South Africa has made strides in mending its economy since the end of apartheid two decades ago but is lagging behind comparable countries and faces momentous challenges, Goldman Sachs warned on Monday.
As the "Rainbow Nation" heads for its 20th birthday next year, the US-based investment bank cautioned that high levels of youth unemployment have scuttled the dreams of millions and must be dealt with.
At least seven million people are unemployed, around one in three of the workforce.
Some 85 percent of black South Africans remain poor, the report stated.
"It is vital that government takes steps to reduce inequality, increase employment, especially amongst the youth and defend the gains made by the African middle class," said Goldman Sachs' Colin Coleman presenting the report.
It is two decades since democratic government inherited a racially stratified economy beset by debt, high inflation and massive unemployment.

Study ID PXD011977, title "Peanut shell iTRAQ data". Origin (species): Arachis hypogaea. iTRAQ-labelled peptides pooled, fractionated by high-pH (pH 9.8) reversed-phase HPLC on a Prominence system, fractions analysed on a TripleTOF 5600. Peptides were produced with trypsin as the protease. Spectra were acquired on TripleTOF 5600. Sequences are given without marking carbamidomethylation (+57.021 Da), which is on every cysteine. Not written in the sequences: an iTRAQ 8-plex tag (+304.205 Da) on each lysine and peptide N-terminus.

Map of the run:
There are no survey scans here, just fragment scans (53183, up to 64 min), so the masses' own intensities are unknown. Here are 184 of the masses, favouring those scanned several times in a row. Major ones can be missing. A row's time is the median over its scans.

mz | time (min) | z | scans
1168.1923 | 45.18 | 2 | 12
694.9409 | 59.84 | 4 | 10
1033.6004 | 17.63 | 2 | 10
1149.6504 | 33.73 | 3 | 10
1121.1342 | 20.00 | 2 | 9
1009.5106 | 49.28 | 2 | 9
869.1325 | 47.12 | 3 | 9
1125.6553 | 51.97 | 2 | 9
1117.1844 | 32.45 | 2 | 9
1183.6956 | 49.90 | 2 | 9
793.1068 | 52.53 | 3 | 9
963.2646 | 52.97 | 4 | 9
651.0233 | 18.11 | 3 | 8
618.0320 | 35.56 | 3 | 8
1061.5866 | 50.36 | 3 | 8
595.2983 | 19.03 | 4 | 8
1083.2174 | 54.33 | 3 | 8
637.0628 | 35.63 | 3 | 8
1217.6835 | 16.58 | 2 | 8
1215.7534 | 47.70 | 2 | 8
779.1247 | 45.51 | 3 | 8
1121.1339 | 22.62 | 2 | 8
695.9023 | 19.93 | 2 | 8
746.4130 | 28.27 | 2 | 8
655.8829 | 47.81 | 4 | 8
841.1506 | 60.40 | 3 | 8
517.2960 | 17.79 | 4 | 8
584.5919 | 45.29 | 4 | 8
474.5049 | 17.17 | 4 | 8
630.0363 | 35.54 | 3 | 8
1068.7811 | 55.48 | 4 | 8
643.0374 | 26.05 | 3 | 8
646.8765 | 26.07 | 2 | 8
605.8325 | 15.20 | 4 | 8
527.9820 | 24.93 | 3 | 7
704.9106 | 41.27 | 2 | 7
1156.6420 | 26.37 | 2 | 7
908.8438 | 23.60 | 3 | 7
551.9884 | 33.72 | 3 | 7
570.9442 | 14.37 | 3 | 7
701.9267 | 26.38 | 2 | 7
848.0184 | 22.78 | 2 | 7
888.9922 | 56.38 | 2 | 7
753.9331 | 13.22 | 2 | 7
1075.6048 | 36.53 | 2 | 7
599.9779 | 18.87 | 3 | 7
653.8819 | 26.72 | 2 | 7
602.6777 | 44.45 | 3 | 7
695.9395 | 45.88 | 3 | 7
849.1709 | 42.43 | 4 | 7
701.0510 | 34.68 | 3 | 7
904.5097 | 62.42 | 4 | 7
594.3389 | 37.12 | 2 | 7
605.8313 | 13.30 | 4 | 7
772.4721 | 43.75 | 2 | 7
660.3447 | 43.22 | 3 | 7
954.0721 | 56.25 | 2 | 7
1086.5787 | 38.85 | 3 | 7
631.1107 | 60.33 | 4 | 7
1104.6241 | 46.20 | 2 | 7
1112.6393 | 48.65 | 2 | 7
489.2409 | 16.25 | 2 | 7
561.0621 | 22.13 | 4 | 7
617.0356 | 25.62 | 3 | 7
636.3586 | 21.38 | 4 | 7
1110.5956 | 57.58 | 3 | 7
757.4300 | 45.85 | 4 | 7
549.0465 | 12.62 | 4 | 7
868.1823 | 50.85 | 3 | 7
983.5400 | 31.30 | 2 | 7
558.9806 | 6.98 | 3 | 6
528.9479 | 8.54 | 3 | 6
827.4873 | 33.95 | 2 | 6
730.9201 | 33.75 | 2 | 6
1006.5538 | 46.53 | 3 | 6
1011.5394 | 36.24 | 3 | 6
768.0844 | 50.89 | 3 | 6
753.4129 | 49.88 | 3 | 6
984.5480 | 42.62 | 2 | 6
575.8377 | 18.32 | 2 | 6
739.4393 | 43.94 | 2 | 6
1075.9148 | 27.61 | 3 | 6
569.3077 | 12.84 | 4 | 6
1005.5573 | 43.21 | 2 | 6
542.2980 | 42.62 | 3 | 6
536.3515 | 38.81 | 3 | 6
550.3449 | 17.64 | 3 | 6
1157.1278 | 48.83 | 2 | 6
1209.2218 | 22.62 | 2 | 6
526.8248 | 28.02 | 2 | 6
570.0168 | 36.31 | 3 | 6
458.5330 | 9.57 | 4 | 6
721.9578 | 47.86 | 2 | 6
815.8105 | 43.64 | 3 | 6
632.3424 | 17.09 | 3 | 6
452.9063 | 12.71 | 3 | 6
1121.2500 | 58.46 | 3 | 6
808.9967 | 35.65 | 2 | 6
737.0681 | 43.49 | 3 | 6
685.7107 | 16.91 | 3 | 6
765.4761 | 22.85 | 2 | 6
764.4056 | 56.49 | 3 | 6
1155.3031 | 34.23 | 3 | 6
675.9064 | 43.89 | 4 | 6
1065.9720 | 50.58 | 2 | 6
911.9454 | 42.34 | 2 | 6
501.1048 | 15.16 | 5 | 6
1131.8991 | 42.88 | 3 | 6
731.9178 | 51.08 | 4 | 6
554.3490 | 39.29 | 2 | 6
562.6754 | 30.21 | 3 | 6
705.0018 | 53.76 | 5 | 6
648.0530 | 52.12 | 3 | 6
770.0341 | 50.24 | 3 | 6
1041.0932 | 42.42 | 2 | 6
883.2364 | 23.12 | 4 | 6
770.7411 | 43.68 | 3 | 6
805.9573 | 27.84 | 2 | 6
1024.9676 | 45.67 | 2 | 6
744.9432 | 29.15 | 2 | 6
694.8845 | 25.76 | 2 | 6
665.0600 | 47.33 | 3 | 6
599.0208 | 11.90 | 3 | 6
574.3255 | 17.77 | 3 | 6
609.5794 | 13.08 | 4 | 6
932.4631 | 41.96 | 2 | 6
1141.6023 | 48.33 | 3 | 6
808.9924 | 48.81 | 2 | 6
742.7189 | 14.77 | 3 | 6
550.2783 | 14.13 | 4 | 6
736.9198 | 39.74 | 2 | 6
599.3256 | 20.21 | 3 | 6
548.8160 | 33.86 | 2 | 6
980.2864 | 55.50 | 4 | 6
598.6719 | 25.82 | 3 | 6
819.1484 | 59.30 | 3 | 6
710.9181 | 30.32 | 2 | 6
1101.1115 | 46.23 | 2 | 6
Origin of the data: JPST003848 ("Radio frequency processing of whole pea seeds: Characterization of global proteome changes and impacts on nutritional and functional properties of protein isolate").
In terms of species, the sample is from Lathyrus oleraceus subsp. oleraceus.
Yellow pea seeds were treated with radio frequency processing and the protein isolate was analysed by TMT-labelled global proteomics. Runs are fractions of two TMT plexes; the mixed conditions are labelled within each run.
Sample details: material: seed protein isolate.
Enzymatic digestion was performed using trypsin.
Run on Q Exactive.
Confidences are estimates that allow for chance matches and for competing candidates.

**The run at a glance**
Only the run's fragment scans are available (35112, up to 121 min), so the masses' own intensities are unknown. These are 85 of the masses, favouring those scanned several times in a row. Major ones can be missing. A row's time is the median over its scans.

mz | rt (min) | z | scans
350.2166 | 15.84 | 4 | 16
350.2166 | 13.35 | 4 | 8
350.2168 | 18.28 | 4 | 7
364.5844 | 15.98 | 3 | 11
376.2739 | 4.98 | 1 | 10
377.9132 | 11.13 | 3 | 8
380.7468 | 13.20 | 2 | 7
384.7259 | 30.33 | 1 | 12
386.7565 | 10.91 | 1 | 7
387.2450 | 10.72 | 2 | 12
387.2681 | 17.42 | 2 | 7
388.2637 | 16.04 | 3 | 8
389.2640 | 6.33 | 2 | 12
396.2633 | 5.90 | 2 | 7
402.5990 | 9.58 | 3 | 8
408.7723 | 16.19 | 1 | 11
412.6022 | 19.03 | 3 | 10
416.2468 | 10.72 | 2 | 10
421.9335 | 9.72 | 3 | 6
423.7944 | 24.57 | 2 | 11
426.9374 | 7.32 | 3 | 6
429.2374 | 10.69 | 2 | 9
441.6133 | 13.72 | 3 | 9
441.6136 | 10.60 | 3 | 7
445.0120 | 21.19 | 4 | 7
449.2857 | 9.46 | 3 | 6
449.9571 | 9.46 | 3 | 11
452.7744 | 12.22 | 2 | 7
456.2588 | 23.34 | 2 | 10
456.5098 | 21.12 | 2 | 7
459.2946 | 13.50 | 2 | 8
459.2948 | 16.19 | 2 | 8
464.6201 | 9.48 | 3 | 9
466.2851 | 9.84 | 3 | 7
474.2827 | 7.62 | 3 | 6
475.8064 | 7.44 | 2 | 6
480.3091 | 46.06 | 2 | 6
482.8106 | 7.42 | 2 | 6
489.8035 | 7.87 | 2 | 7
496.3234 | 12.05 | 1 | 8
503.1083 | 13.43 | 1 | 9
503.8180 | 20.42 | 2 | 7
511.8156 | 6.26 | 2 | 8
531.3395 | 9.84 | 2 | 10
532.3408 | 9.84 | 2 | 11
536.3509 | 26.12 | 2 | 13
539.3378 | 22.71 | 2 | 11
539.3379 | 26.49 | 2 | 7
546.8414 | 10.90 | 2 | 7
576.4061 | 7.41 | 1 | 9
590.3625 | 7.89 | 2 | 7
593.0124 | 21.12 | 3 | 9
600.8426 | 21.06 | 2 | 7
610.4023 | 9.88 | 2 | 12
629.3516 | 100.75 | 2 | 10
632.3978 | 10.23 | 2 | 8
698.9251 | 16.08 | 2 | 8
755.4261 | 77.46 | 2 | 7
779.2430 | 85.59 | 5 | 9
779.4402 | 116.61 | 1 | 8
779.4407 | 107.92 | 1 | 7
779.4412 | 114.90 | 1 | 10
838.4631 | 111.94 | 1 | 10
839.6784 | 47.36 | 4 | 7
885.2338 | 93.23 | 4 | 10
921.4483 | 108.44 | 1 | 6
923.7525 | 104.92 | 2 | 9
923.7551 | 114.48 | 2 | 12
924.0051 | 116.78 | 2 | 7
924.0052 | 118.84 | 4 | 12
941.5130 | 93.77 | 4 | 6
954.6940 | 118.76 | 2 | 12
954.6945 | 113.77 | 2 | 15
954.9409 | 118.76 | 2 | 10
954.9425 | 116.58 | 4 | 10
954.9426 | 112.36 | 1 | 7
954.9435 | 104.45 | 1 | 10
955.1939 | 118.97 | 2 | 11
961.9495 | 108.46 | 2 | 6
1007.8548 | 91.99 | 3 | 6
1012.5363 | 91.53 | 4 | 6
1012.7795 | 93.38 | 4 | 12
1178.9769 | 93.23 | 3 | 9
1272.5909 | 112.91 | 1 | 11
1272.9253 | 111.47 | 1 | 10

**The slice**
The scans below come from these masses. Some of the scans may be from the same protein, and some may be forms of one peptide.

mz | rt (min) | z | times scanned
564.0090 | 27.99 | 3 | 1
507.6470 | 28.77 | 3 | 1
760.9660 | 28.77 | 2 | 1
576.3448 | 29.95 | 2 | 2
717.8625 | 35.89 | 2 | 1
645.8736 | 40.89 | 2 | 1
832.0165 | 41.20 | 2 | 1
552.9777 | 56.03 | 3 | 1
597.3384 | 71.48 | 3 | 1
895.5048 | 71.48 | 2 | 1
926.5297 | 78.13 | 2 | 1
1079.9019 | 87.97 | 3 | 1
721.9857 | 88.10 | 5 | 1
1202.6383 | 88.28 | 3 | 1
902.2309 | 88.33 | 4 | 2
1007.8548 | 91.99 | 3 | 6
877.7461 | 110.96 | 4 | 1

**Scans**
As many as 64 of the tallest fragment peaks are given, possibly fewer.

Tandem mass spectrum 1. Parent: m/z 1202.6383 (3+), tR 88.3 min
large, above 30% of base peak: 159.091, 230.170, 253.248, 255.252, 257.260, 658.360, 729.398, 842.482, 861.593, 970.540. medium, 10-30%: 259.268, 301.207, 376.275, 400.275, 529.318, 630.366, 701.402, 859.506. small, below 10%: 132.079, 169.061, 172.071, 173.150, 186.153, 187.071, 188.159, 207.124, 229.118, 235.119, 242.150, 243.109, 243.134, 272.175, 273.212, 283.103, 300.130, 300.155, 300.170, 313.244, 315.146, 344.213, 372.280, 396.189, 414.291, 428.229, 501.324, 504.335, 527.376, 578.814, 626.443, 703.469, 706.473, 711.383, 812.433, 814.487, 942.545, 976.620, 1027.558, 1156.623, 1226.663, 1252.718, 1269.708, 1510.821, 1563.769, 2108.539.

"The South Africa we inherited was a very bitter pill" said Coleman.
Since then a series of African National Congress governments have help build a black middle class, but failed to mend corrosive levels of unemployment.
"Unemployment remains the Achilles heel," the report stated.
Foreign direct investment has averaged $1.9-billion year over the last 20 years and should be closer to $5-10 billion a year. By comparison, last year Brazil saw net investment of $68-billion.
Responding to the report, Finance Minister Pravin Gordhan said "we have come a long way in South Africa."
Facing growing impatience with the pace of change and with the ruling ANC, Gordhan urged South Africans to look remain positive.
"We now have a generation of 'me' and 'here' and 'now'," he said, noting "19 years of democracy is not a very long period of time."
"There is too much despair and despondency."
South Africa is grouped among emerging economies with growing global influence knows as the BRICS, for Brazil, Russia, India, China and South Africa.